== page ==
Day five, an angel delivered the answer and solution (okay, not really an angel; it was our personal trainer, but close enough.) She had a man-friend who was looking for a new dog after the death of his dog two years earlier. He had been without an animal companion for a long time and was finally ready for a fresh start. He came over, met Found Dog, they fell in love (in an acceptable way) and they rode off into the sunset, with Found Dog in the back of his dusty Range Rover, her tail wildly wagging.

That night we went to bed knowing we'd done the best we could, but for a second I wondered if the Found Dog would be able to fall asleep; I worried that she might have developed a dependency on that one half of one small tablet of Benadryl. I briefly obsessed about this until I fell asleep, then dreamed about the Found Dog walking the aisles of the local Petco on a shopping spree with her new owner, in their own doggie version of Pretty Woman. In part two of that same dream, in that same Petco store, I spied our cats, Lucy and Buddy, purchasing a "NO DOGS ALLOWED" sign and a roll of yellow and black CAUTION tape.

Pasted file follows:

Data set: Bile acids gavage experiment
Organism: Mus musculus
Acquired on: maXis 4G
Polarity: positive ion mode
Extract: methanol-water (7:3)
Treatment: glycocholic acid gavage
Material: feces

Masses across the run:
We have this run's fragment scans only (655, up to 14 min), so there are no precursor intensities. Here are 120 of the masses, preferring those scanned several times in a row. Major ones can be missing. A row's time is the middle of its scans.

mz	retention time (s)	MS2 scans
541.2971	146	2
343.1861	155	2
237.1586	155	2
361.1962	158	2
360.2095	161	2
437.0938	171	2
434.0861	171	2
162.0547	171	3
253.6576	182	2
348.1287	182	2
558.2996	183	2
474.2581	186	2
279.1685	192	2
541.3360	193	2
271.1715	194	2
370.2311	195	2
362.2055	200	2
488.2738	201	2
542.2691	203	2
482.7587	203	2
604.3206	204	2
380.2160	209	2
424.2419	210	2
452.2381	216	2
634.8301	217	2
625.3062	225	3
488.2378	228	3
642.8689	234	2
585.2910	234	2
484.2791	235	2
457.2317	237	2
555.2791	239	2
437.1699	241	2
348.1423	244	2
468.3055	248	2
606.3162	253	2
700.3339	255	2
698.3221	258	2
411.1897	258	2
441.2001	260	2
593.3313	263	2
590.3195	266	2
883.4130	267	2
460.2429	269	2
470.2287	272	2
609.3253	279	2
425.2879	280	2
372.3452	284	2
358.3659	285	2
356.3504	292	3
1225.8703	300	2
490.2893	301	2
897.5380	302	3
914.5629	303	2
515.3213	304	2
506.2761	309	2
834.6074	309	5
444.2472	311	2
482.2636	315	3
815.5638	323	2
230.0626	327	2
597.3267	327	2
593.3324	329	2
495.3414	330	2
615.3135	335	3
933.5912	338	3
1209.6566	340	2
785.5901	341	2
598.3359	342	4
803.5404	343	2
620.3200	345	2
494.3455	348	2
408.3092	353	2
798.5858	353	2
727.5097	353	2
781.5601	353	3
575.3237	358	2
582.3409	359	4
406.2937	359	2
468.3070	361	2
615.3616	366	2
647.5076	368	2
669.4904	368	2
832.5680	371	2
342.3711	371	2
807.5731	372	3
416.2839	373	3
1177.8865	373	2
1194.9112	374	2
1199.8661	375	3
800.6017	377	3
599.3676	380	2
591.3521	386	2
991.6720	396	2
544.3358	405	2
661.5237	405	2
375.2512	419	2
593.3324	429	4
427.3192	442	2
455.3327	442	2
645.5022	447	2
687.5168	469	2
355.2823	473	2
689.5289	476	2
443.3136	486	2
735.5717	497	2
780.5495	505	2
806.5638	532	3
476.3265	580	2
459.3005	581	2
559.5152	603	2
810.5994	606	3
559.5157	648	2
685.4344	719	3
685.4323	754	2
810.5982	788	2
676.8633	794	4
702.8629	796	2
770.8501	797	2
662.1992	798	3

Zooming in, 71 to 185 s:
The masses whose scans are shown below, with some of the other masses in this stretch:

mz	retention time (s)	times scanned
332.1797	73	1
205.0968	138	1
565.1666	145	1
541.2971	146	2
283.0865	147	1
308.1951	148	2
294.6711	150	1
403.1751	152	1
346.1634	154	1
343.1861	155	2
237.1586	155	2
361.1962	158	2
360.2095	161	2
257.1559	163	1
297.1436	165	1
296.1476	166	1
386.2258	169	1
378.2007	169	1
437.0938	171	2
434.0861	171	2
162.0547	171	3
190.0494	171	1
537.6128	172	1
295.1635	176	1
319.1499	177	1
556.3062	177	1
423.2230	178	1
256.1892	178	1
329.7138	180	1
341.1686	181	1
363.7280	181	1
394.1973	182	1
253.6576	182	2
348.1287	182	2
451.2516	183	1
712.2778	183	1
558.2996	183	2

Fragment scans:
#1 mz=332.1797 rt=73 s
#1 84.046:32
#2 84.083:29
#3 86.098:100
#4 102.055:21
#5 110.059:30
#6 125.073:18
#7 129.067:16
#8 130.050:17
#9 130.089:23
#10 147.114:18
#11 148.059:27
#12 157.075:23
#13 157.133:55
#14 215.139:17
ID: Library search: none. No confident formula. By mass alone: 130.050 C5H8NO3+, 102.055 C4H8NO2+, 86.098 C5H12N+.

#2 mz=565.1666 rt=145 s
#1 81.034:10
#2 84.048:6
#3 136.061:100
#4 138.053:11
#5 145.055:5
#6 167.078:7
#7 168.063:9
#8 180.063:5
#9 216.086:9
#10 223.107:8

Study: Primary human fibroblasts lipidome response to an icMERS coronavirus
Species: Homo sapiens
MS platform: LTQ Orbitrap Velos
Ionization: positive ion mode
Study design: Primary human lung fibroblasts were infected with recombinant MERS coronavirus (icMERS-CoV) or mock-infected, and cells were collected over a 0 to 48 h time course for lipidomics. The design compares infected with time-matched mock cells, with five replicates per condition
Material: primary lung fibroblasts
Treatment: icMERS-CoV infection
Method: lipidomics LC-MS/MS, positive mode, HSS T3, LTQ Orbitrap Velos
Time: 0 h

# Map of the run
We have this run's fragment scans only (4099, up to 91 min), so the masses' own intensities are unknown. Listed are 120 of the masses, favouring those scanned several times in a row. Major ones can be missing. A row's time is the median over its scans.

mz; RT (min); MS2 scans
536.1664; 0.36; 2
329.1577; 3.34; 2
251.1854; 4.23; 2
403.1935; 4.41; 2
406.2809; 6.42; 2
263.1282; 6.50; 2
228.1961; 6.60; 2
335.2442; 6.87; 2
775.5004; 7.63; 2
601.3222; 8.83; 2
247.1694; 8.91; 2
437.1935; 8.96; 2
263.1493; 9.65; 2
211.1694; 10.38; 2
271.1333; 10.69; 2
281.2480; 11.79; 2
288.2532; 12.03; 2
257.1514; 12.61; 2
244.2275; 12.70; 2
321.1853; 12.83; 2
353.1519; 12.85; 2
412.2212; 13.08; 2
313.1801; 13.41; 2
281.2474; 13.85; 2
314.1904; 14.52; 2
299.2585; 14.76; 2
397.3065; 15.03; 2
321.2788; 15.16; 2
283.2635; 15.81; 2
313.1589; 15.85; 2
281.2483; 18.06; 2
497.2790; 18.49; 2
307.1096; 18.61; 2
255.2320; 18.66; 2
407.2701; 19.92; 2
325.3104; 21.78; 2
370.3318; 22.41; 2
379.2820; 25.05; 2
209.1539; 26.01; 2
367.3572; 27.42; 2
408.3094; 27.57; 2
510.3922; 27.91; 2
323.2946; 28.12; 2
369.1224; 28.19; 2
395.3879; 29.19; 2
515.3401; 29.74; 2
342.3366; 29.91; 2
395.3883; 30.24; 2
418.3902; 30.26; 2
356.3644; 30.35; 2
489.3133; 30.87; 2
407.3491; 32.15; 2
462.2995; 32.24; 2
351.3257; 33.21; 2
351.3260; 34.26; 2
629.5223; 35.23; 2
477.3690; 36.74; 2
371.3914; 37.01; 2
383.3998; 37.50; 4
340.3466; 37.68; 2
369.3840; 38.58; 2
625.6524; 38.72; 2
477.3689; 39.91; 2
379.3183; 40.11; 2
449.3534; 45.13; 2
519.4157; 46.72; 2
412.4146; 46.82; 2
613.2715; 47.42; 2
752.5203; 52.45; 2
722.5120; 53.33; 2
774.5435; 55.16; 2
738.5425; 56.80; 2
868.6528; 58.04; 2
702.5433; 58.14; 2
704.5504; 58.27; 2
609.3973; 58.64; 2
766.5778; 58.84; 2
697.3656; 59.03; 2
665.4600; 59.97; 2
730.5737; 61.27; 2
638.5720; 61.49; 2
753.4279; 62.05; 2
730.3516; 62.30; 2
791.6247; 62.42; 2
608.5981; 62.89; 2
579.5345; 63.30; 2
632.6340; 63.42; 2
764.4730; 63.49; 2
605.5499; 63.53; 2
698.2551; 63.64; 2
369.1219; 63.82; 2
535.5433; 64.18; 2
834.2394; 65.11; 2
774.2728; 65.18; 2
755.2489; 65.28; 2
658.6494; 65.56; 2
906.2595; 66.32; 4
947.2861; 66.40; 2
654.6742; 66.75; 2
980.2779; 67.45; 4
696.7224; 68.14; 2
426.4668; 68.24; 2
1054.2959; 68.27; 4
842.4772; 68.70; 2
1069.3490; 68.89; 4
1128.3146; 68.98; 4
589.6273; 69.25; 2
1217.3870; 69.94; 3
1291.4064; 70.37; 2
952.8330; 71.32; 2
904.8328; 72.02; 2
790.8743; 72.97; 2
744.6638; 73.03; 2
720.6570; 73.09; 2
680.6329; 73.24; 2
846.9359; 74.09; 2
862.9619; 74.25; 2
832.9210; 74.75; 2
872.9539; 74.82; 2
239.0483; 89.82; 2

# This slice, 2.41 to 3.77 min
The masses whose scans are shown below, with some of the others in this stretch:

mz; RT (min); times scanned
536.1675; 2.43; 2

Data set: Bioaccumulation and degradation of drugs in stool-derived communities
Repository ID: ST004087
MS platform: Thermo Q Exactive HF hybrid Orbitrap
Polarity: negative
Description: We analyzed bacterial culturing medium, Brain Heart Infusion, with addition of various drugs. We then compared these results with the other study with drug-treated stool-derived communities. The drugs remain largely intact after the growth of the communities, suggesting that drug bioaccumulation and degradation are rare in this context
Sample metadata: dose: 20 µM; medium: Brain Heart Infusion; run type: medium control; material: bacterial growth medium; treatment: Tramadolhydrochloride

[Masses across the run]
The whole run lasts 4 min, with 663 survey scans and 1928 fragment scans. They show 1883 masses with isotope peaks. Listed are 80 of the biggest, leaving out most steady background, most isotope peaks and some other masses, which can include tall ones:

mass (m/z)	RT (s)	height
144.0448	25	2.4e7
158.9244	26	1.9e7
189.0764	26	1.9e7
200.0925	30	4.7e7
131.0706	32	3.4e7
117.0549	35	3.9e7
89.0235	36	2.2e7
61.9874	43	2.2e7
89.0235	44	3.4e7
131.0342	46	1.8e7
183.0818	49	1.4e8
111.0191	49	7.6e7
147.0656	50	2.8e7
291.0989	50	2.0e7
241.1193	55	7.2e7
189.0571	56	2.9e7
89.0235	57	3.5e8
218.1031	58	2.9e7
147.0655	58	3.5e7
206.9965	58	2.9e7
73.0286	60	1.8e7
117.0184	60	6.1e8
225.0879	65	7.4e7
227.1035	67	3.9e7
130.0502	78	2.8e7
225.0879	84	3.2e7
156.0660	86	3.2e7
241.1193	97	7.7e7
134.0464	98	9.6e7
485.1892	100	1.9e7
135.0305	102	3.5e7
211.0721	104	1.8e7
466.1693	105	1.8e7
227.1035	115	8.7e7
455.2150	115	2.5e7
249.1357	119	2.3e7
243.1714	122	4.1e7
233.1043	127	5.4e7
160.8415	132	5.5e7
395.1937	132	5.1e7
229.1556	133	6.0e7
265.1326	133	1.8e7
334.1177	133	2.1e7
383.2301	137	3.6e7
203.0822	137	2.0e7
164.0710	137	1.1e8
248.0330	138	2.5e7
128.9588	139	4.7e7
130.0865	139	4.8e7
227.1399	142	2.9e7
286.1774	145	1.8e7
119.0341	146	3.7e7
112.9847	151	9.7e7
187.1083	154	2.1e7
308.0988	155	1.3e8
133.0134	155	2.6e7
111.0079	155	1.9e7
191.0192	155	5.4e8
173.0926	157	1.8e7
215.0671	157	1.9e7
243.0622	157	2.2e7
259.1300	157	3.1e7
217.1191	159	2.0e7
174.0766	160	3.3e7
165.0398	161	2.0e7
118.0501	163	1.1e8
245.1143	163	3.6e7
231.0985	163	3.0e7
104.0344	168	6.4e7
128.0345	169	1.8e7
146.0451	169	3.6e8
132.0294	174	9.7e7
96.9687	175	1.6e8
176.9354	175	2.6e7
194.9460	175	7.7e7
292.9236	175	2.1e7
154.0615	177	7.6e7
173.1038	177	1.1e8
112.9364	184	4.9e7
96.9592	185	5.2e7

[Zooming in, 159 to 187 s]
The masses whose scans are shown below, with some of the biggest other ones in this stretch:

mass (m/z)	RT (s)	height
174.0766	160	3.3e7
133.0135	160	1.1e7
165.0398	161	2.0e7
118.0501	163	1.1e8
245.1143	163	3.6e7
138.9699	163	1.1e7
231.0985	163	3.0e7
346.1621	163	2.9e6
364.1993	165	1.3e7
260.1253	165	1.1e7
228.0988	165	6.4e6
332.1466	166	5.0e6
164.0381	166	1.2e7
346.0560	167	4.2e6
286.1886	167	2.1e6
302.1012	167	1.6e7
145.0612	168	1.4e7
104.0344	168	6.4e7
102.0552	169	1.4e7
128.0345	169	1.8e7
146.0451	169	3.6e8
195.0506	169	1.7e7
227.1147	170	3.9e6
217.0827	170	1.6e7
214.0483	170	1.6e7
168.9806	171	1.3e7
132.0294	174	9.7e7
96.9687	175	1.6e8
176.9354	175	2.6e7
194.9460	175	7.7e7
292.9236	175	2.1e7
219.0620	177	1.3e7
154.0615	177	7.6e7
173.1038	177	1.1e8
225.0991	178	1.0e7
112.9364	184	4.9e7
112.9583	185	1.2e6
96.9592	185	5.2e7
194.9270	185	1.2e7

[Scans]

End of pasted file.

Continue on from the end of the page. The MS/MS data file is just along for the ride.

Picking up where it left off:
The next evening, in celebration of a rescue and placement job well done, we finally took our delayed trip to dinner at our local Mexican restaurant, and in honor of the Found Dog, I threw caution to the wind and ate the chips. As we sat there and reflected we came up with the following recap:

a) People in the community put up lots of signs on poles for lost things. Some are sad, some are funny. Most contain at least one spelling error.

b) Animals sometimes need our help, and ask us for that help by destroying things. "Please let me out so I can chase an imaginary squirrel" is communicated by chewing the tires on your new, sort-of pricey Bicycle.

c) It's a good idea to put a "micro chip" in your pet if they might run off and find a way to remove their tags (dogs apparently learn how to remove their tags by watching old episodes of Scooby Doo backwards, which subliminally gives them the instructions)

d) Not all dogs want to drag you by your ankle down the street and cause you bodily harm. Most of them just want to lick your face, sniff your crotch and be your friend.